Gingerbread Heritage Fund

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The Gingerbread Heritage Fund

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This architectural heritage of Haitian gingerbreads is now seriously threatened by the natural aging of the wood, the weather, termites and neglect. The high cost of restoration and repairs prevents many current residents from maintaining the houses in appropriate shape. In addition to historical and cultural values, gingerbread houses show remarkable resilience to natural disasters such as earthquakes and moderate hurricanes. Only 5% of gingerbread houses were structurally damaged during the 2010 earthquake compared to 40% of all other infrastructures. This architectural style can be a model for seismic-resistant construction in the future. [/vc_column_text][/vc_column_inner][vc_column_inner width=”1/2″][vc_single_image image=”499″ img_size=”full” css=”.vc_custom_1567624813046{padding-top: 20px !important;}”][/vc_column_inner][/vc_row_inner][/vc_column][/vc_row][vc_row full_width=”stretch_row” css=”.vc_custom_1566235023077{background-color: #fef0d3 !important;}”][vc_column][vc_column_text]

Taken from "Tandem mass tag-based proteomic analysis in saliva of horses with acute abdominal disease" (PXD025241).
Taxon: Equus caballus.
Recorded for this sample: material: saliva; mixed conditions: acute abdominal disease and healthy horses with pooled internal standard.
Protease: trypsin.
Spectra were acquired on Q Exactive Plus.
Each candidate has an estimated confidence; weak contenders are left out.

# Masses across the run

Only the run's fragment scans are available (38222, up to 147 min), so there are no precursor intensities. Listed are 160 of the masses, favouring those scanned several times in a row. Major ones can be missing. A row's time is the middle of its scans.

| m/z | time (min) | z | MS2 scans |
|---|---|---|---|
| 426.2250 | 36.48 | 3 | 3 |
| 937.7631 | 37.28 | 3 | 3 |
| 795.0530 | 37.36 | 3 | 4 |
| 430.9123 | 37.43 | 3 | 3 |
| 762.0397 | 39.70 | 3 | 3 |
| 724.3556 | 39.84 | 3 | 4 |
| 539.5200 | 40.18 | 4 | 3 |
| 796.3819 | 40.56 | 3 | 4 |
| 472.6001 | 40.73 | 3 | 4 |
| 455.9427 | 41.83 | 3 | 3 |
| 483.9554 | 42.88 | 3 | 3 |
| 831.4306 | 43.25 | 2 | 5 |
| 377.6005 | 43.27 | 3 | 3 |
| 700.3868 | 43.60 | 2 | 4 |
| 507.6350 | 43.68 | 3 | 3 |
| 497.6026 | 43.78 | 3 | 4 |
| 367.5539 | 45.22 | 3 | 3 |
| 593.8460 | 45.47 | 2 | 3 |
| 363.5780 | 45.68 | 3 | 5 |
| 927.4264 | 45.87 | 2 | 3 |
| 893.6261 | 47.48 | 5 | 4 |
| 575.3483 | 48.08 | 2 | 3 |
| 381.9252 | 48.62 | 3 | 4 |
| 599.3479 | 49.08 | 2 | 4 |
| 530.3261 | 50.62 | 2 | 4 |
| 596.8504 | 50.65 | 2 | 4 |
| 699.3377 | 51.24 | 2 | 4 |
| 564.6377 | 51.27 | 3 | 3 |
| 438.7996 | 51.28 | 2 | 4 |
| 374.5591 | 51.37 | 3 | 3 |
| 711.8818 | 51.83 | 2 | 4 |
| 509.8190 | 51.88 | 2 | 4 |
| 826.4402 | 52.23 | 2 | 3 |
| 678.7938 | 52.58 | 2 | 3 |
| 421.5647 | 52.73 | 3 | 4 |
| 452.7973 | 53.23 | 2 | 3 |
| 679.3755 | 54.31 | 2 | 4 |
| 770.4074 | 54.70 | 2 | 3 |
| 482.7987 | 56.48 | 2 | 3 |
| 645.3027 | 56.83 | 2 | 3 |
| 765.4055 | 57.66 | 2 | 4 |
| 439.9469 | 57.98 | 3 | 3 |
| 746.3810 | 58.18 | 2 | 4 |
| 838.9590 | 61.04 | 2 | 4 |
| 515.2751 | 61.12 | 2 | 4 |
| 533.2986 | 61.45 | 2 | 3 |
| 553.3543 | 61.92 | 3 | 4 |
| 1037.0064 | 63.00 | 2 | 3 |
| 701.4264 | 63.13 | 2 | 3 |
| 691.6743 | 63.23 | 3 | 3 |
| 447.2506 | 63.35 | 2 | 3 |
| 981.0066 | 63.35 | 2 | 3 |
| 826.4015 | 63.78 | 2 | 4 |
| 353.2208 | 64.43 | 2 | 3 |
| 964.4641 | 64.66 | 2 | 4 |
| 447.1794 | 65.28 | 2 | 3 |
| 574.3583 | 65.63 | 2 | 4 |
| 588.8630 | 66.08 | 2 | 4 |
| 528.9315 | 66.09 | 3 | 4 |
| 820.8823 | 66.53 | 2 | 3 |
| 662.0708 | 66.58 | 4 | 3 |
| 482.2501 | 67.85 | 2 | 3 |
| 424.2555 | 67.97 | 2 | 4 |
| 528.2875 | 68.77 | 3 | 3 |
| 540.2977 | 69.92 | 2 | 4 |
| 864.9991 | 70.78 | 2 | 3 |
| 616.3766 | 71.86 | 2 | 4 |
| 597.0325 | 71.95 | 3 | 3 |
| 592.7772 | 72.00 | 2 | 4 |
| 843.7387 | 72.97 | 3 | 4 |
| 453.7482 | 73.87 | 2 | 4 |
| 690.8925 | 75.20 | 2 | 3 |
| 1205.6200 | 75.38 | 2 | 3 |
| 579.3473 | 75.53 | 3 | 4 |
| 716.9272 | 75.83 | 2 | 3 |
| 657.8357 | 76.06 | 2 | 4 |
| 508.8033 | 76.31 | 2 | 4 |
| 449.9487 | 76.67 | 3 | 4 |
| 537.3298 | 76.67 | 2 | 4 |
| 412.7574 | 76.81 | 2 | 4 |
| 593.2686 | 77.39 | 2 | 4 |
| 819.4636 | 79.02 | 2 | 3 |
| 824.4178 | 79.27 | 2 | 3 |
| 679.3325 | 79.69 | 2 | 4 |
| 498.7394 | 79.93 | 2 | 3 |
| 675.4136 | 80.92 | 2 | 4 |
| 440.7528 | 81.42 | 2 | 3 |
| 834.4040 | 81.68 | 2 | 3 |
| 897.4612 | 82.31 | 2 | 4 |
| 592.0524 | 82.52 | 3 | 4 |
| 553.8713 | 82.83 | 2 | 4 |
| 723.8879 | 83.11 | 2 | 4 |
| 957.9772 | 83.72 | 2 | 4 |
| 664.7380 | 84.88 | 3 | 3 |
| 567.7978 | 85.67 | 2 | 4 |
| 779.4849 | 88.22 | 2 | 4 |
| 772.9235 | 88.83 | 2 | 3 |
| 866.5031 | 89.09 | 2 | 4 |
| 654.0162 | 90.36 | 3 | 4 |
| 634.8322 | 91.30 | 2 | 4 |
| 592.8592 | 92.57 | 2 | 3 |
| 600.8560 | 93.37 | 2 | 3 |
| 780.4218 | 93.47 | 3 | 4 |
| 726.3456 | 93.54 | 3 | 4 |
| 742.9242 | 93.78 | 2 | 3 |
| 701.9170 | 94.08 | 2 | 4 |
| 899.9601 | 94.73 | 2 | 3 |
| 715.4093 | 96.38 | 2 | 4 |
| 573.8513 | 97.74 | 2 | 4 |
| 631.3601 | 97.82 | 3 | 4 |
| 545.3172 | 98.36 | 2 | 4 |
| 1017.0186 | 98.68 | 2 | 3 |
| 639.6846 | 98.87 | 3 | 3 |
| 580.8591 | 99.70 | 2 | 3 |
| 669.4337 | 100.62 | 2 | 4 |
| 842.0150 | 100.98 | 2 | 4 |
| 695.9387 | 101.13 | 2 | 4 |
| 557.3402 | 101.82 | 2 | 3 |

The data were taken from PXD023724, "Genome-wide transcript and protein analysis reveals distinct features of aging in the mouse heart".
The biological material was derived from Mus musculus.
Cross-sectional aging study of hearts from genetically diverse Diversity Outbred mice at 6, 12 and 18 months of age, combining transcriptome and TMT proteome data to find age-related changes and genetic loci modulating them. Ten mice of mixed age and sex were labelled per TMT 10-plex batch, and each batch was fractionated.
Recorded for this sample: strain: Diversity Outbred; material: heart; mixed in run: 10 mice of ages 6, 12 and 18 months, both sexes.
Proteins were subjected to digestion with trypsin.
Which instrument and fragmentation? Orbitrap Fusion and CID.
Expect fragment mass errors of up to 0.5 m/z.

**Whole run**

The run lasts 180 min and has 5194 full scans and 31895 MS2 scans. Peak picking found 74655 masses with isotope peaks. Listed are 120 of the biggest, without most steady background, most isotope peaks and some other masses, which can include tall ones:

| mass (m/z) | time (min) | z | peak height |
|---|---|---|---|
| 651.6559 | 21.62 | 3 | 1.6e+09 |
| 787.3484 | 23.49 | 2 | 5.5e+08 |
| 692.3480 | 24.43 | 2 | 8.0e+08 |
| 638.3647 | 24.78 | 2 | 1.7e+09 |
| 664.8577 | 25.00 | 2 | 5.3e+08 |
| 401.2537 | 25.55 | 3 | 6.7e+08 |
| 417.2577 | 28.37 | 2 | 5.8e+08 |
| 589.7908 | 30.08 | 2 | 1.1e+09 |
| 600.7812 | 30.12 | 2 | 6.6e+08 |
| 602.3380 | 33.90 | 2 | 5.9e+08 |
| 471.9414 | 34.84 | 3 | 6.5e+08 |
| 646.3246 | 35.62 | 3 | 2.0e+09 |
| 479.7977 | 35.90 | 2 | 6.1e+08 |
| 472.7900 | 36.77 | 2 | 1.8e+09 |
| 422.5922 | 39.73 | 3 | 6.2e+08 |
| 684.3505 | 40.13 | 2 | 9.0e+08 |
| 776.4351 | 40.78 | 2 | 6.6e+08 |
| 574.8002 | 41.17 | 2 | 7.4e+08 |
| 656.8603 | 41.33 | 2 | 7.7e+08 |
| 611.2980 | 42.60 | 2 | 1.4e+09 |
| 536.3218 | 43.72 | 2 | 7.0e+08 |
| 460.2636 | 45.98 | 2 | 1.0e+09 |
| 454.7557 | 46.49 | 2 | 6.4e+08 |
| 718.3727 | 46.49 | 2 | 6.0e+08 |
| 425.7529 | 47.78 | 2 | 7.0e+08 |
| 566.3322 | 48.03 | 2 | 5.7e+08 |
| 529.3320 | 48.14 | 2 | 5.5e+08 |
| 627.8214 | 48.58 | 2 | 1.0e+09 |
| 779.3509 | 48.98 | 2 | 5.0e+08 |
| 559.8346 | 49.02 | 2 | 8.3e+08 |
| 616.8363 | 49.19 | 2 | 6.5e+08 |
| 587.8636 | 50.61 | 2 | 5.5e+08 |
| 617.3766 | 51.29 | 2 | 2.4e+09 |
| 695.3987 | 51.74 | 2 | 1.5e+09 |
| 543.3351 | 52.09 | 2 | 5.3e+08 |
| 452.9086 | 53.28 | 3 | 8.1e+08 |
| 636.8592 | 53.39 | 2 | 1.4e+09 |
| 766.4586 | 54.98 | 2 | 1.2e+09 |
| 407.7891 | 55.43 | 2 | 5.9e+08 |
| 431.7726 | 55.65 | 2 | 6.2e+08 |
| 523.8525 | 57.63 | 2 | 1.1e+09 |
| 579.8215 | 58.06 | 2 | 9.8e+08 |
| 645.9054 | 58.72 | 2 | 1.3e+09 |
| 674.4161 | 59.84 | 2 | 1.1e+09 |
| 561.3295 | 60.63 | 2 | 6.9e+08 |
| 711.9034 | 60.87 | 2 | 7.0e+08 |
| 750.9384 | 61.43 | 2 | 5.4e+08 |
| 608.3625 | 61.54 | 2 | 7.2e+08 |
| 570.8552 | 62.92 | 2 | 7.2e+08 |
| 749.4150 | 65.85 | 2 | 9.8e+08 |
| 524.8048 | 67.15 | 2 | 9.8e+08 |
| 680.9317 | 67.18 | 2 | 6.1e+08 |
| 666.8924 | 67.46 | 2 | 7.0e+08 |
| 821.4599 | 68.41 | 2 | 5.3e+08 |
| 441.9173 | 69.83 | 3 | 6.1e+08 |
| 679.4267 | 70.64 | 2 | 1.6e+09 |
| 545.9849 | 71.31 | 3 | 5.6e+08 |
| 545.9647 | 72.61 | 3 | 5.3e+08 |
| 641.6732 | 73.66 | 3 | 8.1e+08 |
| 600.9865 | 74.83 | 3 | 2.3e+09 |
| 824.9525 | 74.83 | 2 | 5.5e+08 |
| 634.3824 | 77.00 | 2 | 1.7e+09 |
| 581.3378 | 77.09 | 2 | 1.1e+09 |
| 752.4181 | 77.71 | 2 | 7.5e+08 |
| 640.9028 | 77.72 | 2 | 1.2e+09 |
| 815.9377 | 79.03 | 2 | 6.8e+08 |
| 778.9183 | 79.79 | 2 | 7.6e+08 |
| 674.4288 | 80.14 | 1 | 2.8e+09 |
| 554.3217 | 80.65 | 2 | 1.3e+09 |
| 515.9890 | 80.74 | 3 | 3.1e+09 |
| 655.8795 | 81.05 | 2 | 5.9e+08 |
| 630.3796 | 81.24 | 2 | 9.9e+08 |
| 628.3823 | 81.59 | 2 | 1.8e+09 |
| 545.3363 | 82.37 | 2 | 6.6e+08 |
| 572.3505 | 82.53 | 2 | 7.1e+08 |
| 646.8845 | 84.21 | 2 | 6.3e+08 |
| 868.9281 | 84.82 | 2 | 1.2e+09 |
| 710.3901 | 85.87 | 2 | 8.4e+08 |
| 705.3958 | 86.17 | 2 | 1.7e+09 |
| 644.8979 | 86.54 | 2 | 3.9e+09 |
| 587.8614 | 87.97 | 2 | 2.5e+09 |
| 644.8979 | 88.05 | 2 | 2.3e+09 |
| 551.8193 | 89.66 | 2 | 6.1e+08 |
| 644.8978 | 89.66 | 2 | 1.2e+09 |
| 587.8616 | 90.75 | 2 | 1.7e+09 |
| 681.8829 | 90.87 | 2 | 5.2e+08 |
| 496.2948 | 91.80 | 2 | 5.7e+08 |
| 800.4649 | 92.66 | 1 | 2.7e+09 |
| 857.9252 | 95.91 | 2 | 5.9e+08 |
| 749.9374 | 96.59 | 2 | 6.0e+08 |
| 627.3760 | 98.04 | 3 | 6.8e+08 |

There are over 350+ gingerbread structures remaining in Port-au-Prince, the capital of Haiti and many of them fall into disrepair. The gingerbread style has been nominated to the 2010 World Monuments Watch. However, many of them may not survive if they are not repaired and restored to their original condition. FOKAL Haiti has successfully piloted restoration of two houses and has developed a methodology for rescuing the houses from disrepair. A group of artisans have been trained in new and traditional restoration techniques. The restoration process is well documented and can be applied to other structures. The project is ready to take it to a larger scale.


The Gingerbread Heritage Fund is a blended finance vehicle that will fund the rehabilitation of select historic gingerbread houses in Port-au-Prince, Haiti. As such, it will test the economic viability of restoring historic structures and turning them into national cultural assets, contributing to the improvements of the communities in the economically declining neighborhoods and creating positive impacts for civic and economic life. The vehicles will demonstrate that a social investment is a feasible path to salvage certain classes of assets that have historical value, and that restoring historical buildings creates larger spillover effects for economic and social well-being of urban communities and its citizens.

Contact: Piotr Korynski


T: 917.502.1606[/vc_column_text][/vc_column][/vc_row]